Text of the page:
Intelligent business people that run small and medium-sized business are still ignorant about digital marketing. I don’t mean ignorant in a malicious way because these are typically intelligent people (like someone who didn’t know that a new iPhone just came out). I meet with them every week and a majority of them either are grossly misinformed or have been burnt in the past by an “SEO” or “Social Media” company. Those burns still hurt so instead of educating themselves, most of them continue to make bad decisions when it comes to digital marketing.
I’ve been meeting with the upper management of a fast-growing industrial manufacturing company here in Dallas regarding upgrading their website and on-going digital marketing. Because they are friends of mine, they frequently ask me to look at the proposals they get.
What I saw shocked me
Before I go into the shockingly bad proposals, let me explain three things: 1) What the true purpose of a website is. 2) What they think they need. And 2) What the industrial manufacturing company really needs.
What is the purpose of a website? The purpose is to tell visitors 3 things: 1. Here’s what we do. 2. This is what it will do for you. 3. Here’s what to do next. Wrapping those 3 things into one sentence: The primary purpose of a website is to capture leads you can follow up with later.
What do they think they need? They think they need an “agency level” website, created by a big agency. They also think that because most of their deals come from referrals, they don’t need to do any on-going marketing. (But they did say, “We want to be on the first page of Google” … See what I mean when I say ‘ignorant’?)
What do they actually need? Yes, they need a beautiful “agency level” website. But I explained to them that they don’t need an overpriced agency to build it. I’m also trying to explain to them that on-going digital marketing is critical. Their website can’t remain static and they have to show their current customers and prospects that they are the thought leaders by consistently providing content.
Again, keep in mind that they requested proposals for an elegant, but simple and easy to use website.
Proposal #1: $200,000. I was shocked. This company was asking for $200,000 to build a simple website. Thankfully that proposal went into the trash.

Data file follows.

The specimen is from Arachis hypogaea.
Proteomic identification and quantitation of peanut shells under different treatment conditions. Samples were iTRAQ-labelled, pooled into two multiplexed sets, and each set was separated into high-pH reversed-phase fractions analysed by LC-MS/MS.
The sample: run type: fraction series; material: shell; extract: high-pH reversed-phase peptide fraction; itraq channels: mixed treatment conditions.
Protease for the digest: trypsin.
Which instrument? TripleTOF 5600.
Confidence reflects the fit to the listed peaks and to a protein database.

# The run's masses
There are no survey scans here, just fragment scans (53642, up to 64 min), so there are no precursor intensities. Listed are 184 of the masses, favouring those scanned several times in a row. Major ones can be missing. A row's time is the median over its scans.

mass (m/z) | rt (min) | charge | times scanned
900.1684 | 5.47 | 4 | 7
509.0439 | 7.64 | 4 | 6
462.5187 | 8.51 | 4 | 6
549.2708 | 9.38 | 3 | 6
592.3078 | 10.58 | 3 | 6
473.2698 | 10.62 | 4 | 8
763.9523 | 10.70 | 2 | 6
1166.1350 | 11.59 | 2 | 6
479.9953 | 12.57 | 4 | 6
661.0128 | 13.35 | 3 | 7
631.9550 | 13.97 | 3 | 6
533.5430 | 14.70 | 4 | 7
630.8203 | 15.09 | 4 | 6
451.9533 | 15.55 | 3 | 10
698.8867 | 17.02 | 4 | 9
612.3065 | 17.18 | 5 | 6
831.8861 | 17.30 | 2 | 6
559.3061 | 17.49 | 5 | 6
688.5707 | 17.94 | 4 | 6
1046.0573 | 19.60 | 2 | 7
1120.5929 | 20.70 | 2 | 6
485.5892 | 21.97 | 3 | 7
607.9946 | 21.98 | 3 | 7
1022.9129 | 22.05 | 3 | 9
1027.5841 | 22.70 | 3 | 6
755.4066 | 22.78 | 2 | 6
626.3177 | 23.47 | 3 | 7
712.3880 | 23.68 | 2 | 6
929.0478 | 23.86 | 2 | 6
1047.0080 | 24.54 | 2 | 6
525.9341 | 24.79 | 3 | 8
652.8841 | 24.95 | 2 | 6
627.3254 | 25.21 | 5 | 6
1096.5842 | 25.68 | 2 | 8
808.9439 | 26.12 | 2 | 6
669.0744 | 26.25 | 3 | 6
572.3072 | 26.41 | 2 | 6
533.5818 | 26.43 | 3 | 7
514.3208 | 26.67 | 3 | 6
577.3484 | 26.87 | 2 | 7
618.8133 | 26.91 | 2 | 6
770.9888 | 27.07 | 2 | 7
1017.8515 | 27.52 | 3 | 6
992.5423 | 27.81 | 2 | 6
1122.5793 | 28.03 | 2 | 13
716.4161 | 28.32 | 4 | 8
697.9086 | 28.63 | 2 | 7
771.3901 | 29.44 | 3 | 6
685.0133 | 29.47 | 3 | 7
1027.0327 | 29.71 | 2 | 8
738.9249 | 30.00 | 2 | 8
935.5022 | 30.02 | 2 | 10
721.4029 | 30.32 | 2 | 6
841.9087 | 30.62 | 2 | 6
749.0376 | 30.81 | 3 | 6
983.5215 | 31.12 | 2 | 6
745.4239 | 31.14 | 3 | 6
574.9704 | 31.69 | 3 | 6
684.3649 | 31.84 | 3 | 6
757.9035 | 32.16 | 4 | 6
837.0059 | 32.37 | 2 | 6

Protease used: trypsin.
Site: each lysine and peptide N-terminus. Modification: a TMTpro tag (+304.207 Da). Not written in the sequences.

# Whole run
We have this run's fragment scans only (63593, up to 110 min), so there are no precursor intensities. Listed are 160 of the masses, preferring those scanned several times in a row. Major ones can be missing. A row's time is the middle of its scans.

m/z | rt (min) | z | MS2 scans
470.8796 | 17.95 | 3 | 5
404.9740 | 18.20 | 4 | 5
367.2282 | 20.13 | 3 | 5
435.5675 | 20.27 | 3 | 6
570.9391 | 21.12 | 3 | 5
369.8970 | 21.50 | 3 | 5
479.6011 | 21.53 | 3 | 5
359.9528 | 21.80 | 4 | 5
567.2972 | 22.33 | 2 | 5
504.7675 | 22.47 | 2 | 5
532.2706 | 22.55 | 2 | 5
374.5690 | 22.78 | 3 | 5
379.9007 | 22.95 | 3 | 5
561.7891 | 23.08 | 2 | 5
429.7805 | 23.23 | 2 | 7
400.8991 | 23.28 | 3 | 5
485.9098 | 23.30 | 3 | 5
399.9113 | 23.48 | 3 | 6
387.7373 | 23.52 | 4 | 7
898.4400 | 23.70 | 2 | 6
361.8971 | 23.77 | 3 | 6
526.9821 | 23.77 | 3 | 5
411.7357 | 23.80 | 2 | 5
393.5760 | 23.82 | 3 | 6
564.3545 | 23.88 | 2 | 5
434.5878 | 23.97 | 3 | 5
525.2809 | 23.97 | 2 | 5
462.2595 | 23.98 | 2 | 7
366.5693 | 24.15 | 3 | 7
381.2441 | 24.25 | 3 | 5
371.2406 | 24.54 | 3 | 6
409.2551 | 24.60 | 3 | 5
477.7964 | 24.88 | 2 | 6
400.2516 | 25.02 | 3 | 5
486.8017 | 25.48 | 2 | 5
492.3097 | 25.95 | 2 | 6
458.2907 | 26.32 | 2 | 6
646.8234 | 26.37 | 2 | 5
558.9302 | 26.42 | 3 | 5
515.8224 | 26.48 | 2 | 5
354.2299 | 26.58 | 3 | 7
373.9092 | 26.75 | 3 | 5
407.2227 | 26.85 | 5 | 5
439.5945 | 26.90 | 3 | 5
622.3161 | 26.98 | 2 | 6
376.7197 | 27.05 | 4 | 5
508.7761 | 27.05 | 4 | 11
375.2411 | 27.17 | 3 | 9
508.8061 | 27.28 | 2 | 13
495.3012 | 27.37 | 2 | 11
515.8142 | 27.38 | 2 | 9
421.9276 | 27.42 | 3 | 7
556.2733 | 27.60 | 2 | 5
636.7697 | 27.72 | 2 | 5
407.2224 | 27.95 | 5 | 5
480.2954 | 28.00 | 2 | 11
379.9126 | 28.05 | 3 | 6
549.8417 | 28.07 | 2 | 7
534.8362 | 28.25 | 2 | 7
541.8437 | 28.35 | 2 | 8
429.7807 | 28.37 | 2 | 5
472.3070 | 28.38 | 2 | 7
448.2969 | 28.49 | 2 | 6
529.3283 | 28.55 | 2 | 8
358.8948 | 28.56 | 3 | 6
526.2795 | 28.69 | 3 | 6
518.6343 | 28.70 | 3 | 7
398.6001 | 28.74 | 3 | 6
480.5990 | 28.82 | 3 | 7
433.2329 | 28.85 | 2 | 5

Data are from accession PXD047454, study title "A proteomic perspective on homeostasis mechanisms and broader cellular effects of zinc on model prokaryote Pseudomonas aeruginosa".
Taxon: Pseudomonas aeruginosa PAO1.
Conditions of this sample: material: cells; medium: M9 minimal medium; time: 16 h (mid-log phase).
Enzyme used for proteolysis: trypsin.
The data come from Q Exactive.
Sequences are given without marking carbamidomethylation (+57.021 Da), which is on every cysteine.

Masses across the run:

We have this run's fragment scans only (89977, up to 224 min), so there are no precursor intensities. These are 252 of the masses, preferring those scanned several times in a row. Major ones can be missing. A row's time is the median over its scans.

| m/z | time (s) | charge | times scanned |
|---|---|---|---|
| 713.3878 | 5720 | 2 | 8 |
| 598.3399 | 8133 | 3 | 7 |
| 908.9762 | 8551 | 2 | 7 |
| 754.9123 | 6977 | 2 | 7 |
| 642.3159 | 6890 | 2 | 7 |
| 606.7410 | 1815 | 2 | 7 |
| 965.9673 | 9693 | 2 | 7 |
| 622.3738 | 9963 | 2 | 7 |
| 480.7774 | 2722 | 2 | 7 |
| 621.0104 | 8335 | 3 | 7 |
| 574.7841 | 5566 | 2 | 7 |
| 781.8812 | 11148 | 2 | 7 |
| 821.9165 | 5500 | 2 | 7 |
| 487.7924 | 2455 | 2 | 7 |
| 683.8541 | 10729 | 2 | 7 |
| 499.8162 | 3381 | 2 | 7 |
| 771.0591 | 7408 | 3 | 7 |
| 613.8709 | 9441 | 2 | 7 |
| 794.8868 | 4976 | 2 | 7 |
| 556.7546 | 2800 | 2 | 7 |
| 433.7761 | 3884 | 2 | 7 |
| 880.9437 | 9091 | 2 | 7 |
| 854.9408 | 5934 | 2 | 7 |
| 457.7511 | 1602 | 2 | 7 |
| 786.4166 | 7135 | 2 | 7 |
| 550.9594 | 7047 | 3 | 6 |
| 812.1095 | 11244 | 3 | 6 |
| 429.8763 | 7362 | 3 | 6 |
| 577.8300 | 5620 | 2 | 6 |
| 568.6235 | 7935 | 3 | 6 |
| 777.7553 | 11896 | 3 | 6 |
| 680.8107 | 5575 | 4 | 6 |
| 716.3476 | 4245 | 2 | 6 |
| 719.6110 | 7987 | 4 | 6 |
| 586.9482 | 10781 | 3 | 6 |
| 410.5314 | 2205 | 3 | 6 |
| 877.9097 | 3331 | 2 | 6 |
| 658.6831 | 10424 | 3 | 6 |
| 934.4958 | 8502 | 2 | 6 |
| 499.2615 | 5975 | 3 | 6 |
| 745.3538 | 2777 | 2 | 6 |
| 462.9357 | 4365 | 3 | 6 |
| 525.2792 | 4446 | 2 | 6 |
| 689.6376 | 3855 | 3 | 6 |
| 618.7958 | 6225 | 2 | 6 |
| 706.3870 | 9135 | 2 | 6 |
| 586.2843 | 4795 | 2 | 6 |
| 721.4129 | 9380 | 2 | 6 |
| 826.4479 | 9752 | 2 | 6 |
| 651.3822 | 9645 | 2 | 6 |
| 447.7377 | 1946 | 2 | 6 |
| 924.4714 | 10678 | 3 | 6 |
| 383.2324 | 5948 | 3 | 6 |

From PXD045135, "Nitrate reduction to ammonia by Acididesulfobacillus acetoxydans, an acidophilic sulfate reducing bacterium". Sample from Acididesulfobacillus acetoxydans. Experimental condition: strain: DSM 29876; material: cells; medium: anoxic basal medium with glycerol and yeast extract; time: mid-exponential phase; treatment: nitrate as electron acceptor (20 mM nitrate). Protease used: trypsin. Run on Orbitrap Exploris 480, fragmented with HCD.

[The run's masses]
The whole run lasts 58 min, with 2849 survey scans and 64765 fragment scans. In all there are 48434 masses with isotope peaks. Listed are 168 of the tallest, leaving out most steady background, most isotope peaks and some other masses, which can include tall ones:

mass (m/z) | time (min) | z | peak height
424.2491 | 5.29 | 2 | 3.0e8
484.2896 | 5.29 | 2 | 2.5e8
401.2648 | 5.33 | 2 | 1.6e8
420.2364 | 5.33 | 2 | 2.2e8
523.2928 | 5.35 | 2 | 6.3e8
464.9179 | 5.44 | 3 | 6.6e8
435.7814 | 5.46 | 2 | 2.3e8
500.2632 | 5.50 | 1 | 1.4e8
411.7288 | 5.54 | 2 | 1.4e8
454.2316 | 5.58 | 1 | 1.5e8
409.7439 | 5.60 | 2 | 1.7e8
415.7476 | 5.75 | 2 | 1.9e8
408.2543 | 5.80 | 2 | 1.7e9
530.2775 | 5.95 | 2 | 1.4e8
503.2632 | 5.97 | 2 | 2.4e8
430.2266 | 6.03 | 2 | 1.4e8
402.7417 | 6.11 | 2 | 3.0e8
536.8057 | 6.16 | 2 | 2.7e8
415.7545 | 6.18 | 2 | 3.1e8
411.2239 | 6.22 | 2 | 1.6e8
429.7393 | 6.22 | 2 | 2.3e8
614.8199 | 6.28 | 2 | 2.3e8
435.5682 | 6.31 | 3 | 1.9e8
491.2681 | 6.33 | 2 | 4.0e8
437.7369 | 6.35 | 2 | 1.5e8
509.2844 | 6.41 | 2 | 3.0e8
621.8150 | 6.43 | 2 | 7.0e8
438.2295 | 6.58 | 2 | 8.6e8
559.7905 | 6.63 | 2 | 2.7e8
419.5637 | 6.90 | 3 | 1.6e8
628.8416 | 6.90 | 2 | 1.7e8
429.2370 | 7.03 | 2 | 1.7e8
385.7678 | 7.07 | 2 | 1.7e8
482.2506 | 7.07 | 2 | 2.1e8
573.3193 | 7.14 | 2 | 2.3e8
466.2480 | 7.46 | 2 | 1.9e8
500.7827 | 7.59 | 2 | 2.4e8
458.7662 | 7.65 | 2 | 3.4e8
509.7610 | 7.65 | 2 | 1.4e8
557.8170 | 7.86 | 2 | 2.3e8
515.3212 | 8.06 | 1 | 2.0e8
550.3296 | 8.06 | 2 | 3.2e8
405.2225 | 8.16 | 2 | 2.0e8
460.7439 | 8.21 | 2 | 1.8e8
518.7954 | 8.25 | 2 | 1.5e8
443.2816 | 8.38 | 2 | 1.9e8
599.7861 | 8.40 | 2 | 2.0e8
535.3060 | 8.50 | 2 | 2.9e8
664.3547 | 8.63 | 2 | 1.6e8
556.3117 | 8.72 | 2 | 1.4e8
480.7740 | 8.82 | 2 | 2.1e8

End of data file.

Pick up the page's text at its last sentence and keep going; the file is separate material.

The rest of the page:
Proposal #2: $92,000. I was still shocked, but they were not and have met with this company 3 or 4 times in person already. The proposal included line items for “Assessment and Planning” as well as “Custom Programming.” This proposal did not include any initial on-page SEO and zero on-going marketing. Really?? A line item for planning!!
Proposal #3: $20,000. This is my proposal. This proposal includes on-page SEO for every page created and 6 months of on-going digital marketing (done by Mingle Media Marketing in a pay-for-performance model)
First of all, I explained to my friends at the industrial manufacturing company that “custom programming” was a big red flag. That typically means that the company that created the “custom programming” owns you. If you want to make any changes, add content or move the website, that agency will make your life very difficult. I said to them, “Hey, remember how you got burnt in the past by that “SEO” company? Well, get out the milk and honey because you’re about to be burnt again.”
My friends told me that they didn’t want some “basic WordPress theme website.” That was obviously the argument the $92,000 website agency was using in their favor.
My response was that there’s a big difference between a “custom-tailored” website and a “custom programmed” website. Both agencies were going to create beautiful, effective, custom-tailored website. But our agency was going to use WordPress as the CMS and avoid any custom programming. Why? So they could easily add content, manage the website and own the website. Then they could not be held captive by the agency that built the website.
No more scamming! Get What you Need! Nothing more.
Long story short, it makes me sick to see digital marketing agencies scam people. These are highly intelligent people they are scamming that are experts in their industry, but they are ignorant about digital marketing. (And why shouldn’t they be? I’m ignorant about the inner workings of my car’s engine – a mechanic has probably scammed me in my day)
They don’t need to spend $92,000. They can get exactly what they need (and more) for $20,000.
Spoiler alert: They ended up going with us and saved $72,000. (I asked them if I get a % of that $72,000…still waiting to hear back about that)
One way to avoid getting scammed is to find out the right questions to ask a prospective digital marketing agency. We can also help:
If you want to know if your website was worth the price you paid for it, let us help you find out with your free Website Analysis. We’ll do a 10-point audit that will analyze the effectiveness of your website and send you 3 recommendations to get a few quick wins.
To your continued success,